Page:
There are three good ways to do that:
- Be involved in group activities where you see the same people on a regular basis. Activities such as wine appreciation classes or gym activities. Seeing the same people again and again can increase their "likability."
- Try blind dates. They do work.
- Go to an online dating site
"More people feel comfortable enrolling on these sites today, and they are very successful," says Terri Orbuch, a therapist, university researcher and author of the new book, "Five Simple Steps to Take Your Marriage from Good to Great" (Random House).
Robert Bowers will testify to that.
He became a widower in 2006. And he soon discovered living alone in San Juan Capistrano, Calif., was not his style. But where to meet a woman?
"I had been married to one woman for 47 years, so I didn't feel I needed to know any women," he says.
One day, surfing the Internet, he found seniorpeoplemeet.com, a site devoted to seniors "getting together." He signed up and "Wow! I got so many hits I didn't know where to start! I had a hard time remembering what I said to each one of them."
Bowers, now 75, dated eight or nine of his "hits" until he met Jean, 71, divorced after 46 years of marriage.
"Bob's e-mails were entertaining, witty and humorous and they intrigued me," she says. "I knew he was smart and engaging, seemed romantic and caring as well."
They met for dinner at a restaurant on the lake in Mission Viejo, Calif.
He put a rose on the table.
They were married a year later.
Orbuch is a consultant to seniorpeoplemeet.com, a Web site she praises for separating the ages and creating an "express dating service" for the 50-plus crowd.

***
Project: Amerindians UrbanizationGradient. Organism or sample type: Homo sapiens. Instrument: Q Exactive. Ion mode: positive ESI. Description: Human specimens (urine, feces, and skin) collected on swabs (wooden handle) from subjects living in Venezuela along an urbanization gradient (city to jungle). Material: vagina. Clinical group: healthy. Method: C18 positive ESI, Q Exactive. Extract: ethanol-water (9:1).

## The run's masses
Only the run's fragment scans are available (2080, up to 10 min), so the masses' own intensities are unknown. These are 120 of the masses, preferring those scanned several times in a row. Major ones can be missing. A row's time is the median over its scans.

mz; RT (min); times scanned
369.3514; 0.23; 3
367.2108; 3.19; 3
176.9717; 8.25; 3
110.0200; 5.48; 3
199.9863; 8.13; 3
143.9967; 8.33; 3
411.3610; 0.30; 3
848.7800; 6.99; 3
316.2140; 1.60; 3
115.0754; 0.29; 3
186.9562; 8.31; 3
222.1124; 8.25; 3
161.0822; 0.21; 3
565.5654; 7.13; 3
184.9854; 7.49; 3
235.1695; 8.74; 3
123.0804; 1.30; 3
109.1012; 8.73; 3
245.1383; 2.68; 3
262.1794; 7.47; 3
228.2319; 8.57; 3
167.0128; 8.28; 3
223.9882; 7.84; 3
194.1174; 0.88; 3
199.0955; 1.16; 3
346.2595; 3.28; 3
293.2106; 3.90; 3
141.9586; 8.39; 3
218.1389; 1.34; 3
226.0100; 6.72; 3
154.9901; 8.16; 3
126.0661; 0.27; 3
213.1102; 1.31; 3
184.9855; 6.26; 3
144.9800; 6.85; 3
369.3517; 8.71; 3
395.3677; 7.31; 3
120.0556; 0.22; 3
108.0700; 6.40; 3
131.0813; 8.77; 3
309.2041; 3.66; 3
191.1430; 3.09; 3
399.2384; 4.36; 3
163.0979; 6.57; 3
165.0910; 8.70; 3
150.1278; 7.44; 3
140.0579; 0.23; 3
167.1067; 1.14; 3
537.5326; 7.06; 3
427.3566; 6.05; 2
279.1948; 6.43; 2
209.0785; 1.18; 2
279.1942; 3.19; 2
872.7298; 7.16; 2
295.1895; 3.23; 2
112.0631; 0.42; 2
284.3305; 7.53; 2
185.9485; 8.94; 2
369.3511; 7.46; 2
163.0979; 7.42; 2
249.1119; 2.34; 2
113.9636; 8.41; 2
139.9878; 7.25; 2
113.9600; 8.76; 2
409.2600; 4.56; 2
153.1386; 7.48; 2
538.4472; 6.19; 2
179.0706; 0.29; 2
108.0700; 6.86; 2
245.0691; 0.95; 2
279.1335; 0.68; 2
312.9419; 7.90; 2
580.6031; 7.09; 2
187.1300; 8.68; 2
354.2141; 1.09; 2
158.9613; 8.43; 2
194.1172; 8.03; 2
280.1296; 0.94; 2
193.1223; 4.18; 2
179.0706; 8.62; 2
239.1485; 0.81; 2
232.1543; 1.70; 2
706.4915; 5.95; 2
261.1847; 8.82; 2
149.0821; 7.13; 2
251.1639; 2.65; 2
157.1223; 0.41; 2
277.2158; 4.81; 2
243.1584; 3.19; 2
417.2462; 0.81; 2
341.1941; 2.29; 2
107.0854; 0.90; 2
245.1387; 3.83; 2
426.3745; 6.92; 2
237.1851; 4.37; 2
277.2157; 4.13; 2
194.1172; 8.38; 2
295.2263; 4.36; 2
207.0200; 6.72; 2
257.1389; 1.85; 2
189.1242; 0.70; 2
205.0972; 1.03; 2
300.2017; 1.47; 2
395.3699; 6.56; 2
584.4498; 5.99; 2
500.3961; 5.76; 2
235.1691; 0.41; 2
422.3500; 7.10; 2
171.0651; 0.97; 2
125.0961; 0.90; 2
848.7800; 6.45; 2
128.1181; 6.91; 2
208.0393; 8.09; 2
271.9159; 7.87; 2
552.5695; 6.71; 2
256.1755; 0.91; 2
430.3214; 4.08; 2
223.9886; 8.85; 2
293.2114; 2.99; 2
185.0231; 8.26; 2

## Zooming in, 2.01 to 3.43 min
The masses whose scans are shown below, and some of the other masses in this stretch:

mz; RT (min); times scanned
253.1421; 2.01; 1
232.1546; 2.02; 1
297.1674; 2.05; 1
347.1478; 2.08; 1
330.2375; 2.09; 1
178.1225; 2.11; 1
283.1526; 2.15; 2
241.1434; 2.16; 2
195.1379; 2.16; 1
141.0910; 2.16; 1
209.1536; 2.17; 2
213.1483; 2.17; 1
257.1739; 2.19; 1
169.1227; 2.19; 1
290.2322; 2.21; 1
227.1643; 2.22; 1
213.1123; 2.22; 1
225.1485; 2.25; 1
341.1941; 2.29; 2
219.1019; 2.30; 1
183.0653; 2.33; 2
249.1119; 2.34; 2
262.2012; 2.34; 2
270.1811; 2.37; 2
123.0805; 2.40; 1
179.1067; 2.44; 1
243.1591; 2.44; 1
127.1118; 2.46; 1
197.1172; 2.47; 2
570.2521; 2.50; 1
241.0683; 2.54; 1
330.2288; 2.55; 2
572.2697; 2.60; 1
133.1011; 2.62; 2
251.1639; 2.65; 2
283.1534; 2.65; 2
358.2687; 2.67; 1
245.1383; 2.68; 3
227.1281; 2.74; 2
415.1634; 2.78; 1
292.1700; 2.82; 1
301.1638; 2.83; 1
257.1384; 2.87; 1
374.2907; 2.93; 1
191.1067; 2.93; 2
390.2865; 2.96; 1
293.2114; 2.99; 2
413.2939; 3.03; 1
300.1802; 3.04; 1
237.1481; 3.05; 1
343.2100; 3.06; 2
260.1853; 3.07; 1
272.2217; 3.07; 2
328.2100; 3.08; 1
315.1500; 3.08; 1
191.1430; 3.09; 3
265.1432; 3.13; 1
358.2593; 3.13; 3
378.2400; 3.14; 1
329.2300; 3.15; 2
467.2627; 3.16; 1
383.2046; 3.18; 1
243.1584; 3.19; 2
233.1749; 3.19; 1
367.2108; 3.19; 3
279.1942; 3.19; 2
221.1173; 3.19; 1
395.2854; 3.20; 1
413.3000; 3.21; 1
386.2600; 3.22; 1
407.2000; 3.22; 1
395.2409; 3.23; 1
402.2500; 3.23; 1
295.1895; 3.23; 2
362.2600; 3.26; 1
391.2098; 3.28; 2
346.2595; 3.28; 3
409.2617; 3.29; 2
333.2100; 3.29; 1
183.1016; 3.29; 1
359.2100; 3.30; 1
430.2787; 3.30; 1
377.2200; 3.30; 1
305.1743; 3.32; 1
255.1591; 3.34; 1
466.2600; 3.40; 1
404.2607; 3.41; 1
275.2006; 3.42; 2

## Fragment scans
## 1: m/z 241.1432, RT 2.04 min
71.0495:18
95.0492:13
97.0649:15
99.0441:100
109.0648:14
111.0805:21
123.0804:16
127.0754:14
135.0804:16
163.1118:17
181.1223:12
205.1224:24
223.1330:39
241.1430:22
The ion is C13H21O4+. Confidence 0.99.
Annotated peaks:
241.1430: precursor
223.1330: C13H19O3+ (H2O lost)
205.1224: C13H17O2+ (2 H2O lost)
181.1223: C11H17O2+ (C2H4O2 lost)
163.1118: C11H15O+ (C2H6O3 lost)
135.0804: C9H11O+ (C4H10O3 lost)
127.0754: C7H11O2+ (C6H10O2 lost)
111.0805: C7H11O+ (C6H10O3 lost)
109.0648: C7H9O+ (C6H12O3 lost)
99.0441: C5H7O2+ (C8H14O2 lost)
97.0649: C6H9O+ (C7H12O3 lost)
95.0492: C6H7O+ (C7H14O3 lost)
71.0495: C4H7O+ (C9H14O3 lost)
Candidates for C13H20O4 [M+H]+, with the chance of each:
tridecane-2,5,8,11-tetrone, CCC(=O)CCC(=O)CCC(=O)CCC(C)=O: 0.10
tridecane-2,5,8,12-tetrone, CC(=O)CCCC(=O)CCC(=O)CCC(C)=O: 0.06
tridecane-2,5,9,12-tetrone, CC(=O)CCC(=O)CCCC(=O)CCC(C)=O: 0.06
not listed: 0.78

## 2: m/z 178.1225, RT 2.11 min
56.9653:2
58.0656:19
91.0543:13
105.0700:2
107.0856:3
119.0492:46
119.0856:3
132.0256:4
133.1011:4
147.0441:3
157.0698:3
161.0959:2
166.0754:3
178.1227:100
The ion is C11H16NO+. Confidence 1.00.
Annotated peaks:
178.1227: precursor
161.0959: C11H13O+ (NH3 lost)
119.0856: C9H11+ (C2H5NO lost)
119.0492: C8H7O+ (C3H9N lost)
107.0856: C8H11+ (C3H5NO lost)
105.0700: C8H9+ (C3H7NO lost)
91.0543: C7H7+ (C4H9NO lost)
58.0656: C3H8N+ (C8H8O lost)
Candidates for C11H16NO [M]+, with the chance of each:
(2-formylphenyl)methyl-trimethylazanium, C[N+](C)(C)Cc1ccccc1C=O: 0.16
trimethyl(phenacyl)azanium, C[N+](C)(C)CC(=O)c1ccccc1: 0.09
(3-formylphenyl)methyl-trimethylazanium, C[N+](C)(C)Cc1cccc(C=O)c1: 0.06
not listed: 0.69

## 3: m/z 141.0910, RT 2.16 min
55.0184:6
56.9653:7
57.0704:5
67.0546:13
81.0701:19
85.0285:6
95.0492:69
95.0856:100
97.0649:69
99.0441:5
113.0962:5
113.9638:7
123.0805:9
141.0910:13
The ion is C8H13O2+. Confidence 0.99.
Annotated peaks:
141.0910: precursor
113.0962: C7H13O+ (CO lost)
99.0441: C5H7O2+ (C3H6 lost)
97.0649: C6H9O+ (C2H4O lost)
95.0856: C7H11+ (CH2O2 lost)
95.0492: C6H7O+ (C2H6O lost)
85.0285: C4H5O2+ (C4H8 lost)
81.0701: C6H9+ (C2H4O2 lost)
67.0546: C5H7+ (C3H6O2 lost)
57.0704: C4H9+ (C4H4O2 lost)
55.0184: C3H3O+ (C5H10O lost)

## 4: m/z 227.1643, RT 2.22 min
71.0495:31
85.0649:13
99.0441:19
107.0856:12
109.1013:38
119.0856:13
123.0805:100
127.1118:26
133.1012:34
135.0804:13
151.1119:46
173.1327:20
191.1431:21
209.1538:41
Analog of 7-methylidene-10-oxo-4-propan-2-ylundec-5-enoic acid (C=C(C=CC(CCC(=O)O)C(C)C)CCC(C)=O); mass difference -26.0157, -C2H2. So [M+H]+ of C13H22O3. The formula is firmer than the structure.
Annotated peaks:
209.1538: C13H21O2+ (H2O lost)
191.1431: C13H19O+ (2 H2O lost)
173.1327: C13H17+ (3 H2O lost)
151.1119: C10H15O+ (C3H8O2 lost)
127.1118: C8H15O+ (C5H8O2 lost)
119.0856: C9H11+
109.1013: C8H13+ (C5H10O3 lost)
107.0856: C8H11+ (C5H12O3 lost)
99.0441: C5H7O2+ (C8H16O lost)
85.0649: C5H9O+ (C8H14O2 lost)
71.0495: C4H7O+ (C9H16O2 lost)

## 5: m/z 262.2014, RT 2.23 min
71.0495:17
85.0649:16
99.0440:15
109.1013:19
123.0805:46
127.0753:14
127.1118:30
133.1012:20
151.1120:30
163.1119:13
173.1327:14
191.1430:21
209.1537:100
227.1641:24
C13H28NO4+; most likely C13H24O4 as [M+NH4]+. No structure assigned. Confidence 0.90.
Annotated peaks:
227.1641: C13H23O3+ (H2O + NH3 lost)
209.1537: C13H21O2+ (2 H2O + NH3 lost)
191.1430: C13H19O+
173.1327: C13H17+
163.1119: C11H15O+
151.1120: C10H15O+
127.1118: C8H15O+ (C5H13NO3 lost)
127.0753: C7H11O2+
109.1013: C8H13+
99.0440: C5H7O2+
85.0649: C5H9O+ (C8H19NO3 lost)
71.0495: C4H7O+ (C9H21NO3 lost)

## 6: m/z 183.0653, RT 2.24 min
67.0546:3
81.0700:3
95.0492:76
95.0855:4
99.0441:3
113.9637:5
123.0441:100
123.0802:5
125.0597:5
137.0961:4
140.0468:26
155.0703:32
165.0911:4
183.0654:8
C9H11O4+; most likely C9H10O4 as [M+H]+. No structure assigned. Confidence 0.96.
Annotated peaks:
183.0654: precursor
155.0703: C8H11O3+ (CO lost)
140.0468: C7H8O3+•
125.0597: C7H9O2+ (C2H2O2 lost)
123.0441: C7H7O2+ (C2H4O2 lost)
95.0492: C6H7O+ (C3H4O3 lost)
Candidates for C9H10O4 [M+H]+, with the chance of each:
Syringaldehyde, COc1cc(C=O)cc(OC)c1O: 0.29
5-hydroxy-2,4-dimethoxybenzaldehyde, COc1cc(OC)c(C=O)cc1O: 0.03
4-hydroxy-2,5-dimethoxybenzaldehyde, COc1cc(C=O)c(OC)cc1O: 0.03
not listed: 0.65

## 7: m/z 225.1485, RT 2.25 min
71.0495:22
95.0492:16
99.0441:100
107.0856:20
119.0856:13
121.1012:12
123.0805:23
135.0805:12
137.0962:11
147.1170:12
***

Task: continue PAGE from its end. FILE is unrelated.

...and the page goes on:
"If you are going out face to face, you have one or two dates, come back, try to find another," she says. "This way, you can talk to five or 10 people at once on the internet, then talk on the phone and then decide whom to meet face to face. "You have a lot more control. You can sit in your house in your pajamas at 2 a.m. and you can control where you are e-mailing. Besides, you can actually see what you write and then click and submit it.
"When you're face to face, you can't edit your words."
Control can be empowering, Orbuch says. But she admits all "date-baiters" are not honest in their online profiles. "That's why I tell people to take at least a week e-mailing back and forth so you can tell what's happening. Intimacy develops faster because people feel more comfortable sharing online or on the telephone before they are face-to-face." She tells seniors to expect some rejections. Not everyone is interested in building the same type of relationships, she says. Some just want companionship.
Companionship is what Carol Hamman was looking for six years ago when she moved to California from New York state.
She had been divorced for several years, but she wanted "somebody to go out to dinner and the movies with." Her son suggested she try eharmony.com, one of the largest online dating services. "For three years, I dated a lot of guys. Some were honest and then there were the others, like the guy who said he was 65 and turned out to be 85.
"I met some amazing people. One guy was almost 7 feet tall!"
And then she met Tom Hamman.
She told him she wasn't ready to remarry. And Hamman, whose wife had died two years earlier, said he felt the same way. They were married a few months later and moved into his home in Huntington Beach, Calif.
"These experiences prove it's never too late to find deep love," Orbuch says. "But finding a partner takes time. There may be emotional obstacles - from grieving a death to anger over divorce."
Orbuch counsels the online dating services are useful primarily to people younger than 70.
"People over 70 are more likely to be in communities with others their age," she says. "There is retirement and independent living, as well as nursing home communities. These people just aren't as active with e-mails."
Ah, but the boomers. The newly aging crowd can be eager to create some sort of relationships.
"There are a lot of them," Orbuch says. "Our research with the same couples for 22 years shows 46 percent of them got divorced. They don't necessarily want to continue living alone.
"It's good mental health for them to be united."
Ask the Bowers and the Hammans. They found love is just a "click" away.